Estate Planning: Gifting Unrelated Caregivers

What does the law say about leaving money or property to caregivers or friends who aren't related to you?

by Katherine Butler
updated November 20, 2020 ·  2min read

America relies on more than 50 million people a year to care for our chronically ill, disabled, or aged loved ones. Many times, the bond between patient and caregiver is as close as that between family members. After all, patients often spend more time with their caregivers than they do with family members. More and more, people are designating unrelated caregivers as heirs.

Legal Inheritance Rights

The law is very clear on the legal rights of family members in regard to inheritance. But it is not as clear for those who are unrelated to you, the testator. That can pose problems if you want to leave a gift or inheritance to your unrelated caregiver. If a family member contests the will, you need to ensure that your money and assets are distributed as you requested.

However, there are certain steps you can take to ensure your wishes are executed properly. First and foremost, it is imperative that you have a will. This is the crucial legal document that ensures your estate will be divided up exactly as you see fit. 

Make Your Wishes Known

After making your will you should make your wishes clear to another person. It helps to have a witness to your will. Your wishes should be known to your family before you pass away. If you are not comfortable sharing this information, then make sure the rationale or the reason for your gift to your unrelated caregiver is clearly stated in the will. This will help protect your wish from challenges later.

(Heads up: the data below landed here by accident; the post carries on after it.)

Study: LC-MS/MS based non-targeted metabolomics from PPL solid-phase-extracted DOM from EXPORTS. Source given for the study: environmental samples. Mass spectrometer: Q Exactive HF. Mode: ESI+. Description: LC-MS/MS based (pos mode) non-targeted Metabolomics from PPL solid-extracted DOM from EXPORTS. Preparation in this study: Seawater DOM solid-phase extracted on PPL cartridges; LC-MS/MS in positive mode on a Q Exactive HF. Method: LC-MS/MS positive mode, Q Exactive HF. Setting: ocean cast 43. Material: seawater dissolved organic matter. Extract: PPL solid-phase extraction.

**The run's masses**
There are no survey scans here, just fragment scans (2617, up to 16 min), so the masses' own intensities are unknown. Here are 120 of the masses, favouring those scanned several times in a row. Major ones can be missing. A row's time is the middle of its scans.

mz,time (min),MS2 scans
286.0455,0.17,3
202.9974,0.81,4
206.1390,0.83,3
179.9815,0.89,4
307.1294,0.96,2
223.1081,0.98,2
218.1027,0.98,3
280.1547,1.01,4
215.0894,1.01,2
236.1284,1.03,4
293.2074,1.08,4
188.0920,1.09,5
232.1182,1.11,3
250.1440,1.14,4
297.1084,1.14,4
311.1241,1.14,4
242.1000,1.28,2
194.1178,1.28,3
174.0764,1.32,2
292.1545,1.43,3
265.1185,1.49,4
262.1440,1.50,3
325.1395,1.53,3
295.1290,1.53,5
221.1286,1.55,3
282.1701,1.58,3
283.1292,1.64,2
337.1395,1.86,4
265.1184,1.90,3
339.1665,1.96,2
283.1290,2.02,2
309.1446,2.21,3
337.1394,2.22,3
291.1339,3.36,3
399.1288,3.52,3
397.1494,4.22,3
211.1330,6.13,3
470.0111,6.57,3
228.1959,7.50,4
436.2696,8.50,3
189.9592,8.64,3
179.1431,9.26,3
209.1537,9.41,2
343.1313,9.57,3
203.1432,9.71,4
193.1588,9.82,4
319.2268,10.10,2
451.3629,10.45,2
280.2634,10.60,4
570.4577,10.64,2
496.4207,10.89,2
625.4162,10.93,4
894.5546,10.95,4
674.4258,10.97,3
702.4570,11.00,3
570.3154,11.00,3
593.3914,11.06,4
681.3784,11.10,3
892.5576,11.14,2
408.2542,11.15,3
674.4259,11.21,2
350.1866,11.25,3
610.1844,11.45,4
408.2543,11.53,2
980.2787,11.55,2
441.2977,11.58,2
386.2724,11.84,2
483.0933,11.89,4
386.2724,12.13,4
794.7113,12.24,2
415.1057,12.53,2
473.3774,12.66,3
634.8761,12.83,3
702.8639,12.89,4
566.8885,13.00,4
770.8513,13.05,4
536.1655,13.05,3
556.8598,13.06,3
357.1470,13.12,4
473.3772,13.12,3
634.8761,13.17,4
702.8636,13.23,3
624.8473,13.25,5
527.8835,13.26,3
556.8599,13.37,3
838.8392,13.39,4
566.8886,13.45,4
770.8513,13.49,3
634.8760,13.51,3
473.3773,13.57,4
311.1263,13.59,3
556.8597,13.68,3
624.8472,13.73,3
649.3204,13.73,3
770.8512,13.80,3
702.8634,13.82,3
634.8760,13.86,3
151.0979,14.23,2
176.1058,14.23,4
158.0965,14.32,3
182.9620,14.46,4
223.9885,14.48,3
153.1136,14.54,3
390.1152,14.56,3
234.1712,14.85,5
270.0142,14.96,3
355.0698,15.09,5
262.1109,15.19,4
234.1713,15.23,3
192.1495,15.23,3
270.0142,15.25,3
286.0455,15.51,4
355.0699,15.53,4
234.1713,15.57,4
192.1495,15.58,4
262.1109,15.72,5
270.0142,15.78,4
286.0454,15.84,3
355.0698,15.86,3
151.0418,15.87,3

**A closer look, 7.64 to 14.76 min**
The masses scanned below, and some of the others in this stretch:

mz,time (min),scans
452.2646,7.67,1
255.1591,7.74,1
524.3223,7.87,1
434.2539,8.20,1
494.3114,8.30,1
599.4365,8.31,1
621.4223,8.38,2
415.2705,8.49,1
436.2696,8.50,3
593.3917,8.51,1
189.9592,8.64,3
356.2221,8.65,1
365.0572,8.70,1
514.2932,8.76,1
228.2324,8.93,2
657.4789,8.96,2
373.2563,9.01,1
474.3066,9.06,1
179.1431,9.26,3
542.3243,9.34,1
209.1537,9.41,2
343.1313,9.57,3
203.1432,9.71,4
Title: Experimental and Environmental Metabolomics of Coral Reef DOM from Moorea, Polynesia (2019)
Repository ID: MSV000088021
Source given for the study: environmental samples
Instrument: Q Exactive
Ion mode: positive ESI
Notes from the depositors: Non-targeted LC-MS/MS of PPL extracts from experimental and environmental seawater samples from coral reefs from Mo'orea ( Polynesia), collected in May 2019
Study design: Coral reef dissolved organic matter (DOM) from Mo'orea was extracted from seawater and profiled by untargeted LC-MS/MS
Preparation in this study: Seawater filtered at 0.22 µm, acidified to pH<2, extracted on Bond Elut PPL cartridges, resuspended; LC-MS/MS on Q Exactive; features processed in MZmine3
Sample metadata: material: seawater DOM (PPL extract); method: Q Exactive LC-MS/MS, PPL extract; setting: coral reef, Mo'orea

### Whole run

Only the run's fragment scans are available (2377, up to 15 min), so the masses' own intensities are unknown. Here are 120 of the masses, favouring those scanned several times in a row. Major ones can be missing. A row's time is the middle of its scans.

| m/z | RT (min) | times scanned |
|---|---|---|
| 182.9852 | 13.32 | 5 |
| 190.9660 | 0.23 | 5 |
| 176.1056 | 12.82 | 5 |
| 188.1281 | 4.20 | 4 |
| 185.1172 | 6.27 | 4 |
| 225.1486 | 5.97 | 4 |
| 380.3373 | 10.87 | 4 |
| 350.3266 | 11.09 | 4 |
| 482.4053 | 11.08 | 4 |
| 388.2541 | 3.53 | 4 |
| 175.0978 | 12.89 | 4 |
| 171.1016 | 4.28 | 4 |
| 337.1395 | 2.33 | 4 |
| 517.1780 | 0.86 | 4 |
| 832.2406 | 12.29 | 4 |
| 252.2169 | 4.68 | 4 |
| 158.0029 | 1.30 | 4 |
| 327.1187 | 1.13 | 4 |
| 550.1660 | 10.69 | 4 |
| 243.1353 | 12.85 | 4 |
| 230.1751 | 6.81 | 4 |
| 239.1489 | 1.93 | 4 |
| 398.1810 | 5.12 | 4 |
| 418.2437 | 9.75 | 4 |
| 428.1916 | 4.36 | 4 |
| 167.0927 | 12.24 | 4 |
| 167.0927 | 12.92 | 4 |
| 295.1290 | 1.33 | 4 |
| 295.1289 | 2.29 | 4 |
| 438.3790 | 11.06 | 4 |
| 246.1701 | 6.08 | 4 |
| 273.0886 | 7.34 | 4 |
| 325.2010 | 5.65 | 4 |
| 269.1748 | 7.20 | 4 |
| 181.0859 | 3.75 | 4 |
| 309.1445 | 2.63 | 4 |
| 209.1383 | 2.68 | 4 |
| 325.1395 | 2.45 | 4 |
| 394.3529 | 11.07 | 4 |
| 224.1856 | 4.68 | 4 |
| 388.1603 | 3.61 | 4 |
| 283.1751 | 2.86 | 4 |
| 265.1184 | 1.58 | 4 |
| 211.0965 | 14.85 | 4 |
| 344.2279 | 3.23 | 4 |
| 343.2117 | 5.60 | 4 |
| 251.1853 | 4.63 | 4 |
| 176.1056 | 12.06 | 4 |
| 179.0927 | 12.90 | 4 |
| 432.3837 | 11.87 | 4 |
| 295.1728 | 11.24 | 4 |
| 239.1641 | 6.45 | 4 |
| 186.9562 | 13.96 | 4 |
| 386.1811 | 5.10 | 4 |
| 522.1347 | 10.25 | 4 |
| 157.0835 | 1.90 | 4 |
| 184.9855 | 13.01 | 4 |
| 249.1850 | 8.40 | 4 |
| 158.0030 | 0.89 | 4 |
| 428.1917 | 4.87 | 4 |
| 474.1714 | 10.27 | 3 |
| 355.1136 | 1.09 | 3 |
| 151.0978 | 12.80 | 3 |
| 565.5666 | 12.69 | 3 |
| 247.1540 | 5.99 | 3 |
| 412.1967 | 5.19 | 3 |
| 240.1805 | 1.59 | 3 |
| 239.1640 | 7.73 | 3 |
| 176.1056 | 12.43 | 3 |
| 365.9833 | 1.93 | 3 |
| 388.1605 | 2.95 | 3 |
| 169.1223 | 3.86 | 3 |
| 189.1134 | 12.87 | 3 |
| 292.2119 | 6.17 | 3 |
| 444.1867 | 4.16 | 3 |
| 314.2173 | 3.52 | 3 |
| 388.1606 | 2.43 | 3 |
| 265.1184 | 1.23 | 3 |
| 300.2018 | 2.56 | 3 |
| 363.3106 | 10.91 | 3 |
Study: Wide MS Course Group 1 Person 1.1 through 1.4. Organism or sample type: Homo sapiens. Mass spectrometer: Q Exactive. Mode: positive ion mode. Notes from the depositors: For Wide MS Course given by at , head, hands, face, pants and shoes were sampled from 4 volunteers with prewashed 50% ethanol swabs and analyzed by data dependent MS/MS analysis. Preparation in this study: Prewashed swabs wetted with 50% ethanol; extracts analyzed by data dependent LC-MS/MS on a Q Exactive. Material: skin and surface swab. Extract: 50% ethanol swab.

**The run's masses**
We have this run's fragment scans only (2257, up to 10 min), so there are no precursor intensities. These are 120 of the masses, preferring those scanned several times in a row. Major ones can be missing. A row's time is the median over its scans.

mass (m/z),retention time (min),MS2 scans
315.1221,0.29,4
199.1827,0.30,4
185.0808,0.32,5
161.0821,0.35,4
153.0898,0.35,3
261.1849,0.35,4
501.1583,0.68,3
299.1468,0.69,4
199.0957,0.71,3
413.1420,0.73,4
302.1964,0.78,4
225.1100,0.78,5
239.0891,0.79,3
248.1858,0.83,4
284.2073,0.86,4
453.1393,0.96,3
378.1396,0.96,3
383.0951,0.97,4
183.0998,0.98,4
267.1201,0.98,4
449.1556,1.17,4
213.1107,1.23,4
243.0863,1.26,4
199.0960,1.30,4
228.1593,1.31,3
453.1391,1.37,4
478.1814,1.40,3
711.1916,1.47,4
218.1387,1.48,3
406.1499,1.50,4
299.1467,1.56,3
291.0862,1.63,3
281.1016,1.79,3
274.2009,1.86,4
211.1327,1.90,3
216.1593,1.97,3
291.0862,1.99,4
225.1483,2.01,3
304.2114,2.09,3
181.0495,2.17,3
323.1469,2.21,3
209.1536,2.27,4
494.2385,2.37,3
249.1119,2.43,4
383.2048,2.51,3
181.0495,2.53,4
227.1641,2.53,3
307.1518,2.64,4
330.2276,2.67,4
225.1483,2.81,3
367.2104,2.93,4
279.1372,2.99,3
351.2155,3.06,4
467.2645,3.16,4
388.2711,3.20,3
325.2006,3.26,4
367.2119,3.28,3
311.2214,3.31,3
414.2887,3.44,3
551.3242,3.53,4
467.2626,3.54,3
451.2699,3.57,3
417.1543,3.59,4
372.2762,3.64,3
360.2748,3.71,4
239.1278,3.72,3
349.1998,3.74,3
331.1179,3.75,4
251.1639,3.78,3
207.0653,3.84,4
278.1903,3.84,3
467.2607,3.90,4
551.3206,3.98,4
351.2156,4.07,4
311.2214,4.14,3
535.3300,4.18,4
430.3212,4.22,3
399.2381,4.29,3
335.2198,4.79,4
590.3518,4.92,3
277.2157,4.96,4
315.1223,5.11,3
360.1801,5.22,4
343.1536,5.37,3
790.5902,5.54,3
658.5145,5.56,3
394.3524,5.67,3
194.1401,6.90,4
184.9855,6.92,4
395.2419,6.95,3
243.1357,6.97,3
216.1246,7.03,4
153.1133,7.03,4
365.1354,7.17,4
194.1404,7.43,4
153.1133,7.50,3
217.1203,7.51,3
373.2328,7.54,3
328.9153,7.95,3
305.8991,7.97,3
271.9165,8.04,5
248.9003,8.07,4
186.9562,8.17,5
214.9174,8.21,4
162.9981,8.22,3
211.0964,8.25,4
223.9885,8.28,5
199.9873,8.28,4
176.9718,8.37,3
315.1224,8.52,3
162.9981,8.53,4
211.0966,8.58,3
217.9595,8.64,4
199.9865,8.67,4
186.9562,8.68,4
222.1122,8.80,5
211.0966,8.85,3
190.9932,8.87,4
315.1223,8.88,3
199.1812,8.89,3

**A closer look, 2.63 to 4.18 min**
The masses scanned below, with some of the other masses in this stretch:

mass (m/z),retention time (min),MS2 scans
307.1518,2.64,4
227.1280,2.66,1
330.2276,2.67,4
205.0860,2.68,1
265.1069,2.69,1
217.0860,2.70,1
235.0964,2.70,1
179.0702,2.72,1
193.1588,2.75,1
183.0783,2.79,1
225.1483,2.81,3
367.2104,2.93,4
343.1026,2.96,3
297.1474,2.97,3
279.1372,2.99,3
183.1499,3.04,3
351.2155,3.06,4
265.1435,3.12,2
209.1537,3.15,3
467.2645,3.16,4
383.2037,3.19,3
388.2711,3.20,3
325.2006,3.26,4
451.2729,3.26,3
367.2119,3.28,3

State Your Reasons Clearly

A clear statement may help protect against a challenge of undue influence, but you should also talk to an estate planning attorney in your state to see what else may be required.  In CA, for example, certain gifts to non-family member caregivers are considered to be the product of undue influence unless you have a certified statement from an independent attorney.

A Detailed Letter

In addition to your will, some states will allow you to write a separate signed and dated letter detailing your wishes. The accompanying letter can be binding if it is mentioned in the will.

If you're one of the many who wish to show appreciation to a dedicated caregiver by including him or her in your will, use the tips above to be sure your wishes are clear and uncontestable.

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About the Author

Katherine Butler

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This portion of the site is for informational purposes only. The content is not legal advice. The statements and opinions are the expression of the author, not LegalZoom, and have not been evaluated by LegalZoom for accuracy, completeness, or changes in the law.